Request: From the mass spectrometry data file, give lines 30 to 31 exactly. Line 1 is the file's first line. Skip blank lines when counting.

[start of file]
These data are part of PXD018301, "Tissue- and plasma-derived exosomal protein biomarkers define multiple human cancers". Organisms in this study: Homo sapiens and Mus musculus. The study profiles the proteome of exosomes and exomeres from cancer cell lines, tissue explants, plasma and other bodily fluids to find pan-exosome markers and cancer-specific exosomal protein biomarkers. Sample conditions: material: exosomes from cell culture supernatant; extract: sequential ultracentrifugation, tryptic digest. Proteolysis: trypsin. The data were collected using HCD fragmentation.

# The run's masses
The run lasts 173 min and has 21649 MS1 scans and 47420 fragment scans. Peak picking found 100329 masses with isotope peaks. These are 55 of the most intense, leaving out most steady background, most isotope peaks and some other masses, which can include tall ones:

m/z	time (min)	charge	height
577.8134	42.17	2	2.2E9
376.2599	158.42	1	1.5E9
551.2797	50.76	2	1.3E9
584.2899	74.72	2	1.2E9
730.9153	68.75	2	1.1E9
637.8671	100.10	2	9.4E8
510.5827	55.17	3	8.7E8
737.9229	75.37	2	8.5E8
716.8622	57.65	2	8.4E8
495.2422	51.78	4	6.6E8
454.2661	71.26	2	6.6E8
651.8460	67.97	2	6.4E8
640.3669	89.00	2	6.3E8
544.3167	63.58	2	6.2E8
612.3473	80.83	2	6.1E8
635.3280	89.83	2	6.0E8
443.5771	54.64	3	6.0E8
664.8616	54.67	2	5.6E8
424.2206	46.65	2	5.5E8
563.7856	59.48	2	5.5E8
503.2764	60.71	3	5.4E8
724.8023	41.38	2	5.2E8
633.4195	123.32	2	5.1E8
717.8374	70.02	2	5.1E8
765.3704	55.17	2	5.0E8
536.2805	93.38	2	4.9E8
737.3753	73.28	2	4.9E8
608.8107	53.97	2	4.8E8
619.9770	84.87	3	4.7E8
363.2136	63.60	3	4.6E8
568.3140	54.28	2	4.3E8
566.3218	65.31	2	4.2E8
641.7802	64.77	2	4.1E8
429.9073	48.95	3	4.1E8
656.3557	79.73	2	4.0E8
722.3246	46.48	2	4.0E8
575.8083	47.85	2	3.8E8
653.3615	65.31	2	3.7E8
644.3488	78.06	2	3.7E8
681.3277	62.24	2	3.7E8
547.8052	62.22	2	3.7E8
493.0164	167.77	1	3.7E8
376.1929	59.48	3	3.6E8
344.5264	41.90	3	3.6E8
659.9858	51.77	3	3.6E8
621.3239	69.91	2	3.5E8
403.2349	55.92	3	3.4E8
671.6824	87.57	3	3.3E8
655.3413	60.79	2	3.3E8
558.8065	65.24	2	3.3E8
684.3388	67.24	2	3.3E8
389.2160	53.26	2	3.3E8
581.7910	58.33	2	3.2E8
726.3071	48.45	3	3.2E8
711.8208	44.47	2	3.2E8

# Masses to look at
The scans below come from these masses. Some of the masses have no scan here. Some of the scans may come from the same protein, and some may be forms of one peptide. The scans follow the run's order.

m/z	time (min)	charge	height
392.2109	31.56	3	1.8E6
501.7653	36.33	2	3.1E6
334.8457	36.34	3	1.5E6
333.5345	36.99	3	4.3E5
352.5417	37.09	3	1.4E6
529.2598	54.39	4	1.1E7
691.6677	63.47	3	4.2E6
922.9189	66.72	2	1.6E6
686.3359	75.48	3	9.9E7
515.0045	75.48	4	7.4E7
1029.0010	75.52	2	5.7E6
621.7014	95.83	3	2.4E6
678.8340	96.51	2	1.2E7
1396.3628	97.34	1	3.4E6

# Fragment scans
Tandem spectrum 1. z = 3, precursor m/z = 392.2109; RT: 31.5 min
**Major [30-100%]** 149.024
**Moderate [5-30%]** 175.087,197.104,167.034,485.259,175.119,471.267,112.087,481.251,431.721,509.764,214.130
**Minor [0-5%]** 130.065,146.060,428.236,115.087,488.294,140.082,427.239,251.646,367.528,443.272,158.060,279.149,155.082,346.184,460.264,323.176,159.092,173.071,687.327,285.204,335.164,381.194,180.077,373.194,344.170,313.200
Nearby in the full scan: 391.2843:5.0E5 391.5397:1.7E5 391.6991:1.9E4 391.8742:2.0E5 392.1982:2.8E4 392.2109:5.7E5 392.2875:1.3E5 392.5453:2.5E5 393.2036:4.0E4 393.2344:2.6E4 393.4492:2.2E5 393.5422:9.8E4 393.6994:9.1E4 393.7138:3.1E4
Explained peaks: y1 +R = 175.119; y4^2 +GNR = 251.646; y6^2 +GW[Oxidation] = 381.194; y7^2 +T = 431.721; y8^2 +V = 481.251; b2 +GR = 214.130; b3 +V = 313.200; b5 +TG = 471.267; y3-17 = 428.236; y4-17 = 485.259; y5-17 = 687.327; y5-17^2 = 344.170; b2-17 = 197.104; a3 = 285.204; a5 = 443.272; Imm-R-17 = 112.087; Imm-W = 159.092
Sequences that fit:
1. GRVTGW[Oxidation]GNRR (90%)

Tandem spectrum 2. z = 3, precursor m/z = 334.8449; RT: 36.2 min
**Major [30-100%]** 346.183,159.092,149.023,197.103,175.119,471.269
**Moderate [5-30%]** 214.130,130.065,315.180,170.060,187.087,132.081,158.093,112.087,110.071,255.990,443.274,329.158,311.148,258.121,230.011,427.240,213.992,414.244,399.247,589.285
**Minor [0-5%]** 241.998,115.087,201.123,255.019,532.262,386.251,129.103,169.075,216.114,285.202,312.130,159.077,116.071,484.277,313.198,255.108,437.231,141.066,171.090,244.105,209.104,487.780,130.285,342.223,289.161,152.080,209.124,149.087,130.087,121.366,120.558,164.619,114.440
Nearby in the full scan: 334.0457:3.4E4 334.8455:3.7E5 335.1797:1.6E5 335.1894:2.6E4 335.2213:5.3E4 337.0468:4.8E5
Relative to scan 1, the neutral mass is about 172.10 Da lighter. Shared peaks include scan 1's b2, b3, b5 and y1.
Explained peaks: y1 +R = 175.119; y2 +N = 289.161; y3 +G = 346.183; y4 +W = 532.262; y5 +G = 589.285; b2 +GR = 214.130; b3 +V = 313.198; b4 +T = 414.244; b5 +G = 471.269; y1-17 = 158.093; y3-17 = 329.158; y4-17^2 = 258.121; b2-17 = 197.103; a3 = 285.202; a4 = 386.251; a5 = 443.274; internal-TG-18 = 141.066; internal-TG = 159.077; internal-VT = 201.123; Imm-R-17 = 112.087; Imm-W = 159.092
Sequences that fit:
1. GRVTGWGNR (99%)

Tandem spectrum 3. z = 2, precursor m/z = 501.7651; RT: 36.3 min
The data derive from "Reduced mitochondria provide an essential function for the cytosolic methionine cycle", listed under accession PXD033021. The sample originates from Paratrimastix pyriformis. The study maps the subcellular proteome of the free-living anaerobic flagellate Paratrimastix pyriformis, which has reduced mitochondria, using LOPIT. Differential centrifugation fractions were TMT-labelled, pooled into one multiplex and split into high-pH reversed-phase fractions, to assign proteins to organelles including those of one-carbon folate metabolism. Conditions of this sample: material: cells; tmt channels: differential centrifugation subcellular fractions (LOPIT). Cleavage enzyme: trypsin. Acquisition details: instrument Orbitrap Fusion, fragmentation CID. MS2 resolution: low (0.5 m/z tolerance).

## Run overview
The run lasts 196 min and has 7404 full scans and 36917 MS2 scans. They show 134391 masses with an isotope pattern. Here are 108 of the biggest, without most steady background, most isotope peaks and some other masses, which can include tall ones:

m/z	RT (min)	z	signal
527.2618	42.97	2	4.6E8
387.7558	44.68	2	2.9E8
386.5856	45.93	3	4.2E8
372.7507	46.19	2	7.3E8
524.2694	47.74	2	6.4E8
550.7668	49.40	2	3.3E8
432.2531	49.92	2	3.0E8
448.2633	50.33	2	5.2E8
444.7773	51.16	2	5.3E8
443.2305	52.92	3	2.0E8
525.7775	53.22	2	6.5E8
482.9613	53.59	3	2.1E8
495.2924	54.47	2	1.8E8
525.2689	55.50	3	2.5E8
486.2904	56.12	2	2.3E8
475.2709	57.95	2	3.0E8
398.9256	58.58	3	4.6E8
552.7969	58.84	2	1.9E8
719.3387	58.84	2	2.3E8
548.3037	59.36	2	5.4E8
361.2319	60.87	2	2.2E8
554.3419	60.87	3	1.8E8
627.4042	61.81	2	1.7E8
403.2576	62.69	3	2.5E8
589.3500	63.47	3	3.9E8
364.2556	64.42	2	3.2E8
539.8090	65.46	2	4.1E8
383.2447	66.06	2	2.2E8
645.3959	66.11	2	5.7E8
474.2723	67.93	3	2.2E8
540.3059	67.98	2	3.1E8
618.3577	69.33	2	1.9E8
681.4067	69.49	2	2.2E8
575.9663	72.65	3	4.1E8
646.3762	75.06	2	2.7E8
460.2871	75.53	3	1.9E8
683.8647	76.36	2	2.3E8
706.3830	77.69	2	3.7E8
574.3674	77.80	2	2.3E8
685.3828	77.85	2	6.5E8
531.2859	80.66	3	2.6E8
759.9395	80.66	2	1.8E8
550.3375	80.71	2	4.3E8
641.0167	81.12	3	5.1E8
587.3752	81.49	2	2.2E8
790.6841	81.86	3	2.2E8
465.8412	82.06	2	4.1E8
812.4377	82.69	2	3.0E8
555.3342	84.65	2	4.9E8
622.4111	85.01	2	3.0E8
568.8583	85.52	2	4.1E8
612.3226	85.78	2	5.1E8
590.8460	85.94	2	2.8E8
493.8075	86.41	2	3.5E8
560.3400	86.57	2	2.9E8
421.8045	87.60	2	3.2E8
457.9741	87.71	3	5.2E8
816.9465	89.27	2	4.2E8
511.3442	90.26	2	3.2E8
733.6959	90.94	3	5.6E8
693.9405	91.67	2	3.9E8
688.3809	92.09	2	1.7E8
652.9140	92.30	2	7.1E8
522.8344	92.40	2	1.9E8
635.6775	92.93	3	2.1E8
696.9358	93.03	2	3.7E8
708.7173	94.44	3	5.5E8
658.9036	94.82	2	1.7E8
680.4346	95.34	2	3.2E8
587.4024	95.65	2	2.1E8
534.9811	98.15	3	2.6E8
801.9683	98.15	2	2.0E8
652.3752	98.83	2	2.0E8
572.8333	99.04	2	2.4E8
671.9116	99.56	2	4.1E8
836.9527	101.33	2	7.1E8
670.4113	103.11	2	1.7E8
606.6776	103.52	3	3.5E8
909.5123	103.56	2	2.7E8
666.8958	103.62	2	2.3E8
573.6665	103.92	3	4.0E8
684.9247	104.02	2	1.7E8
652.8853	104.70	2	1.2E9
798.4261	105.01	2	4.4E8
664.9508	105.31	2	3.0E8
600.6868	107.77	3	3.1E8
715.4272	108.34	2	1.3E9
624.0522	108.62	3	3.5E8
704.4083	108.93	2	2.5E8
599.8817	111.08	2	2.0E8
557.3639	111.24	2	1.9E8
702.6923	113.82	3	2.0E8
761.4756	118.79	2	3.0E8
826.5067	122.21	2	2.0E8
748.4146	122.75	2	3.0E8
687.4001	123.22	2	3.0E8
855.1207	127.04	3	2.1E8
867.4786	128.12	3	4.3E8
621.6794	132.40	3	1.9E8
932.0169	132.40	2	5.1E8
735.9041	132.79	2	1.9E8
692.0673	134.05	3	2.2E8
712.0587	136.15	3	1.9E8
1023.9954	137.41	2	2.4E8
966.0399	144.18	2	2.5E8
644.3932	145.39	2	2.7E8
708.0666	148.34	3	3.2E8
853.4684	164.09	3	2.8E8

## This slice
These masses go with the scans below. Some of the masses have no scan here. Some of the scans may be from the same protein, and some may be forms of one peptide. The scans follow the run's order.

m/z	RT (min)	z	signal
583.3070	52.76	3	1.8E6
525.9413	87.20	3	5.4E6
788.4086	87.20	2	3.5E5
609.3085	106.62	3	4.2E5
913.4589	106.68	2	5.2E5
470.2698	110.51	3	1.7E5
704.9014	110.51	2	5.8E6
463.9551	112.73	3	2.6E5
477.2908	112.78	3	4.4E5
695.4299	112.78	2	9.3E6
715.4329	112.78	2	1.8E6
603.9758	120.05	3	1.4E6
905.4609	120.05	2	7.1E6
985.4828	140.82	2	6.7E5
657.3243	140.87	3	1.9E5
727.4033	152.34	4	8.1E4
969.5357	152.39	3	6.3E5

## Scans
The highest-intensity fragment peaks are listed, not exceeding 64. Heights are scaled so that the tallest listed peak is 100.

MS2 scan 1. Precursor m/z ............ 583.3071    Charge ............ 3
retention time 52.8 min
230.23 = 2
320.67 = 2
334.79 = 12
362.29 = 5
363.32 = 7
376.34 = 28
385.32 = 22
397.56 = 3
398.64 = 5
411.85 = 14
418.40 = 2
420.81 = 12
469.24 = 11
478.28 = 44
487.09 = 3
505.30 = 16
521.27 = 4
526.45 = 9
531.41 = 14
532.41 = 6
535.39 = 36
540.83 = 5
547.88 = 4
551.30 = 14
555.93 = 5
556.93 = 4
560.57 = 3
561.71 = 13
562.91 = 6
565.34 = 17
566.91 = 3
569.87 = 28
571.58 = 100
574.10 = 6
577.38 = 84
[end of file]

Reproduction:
536.2805	93.38	2	4.9E8
737.3753	73.28	2	4.9E8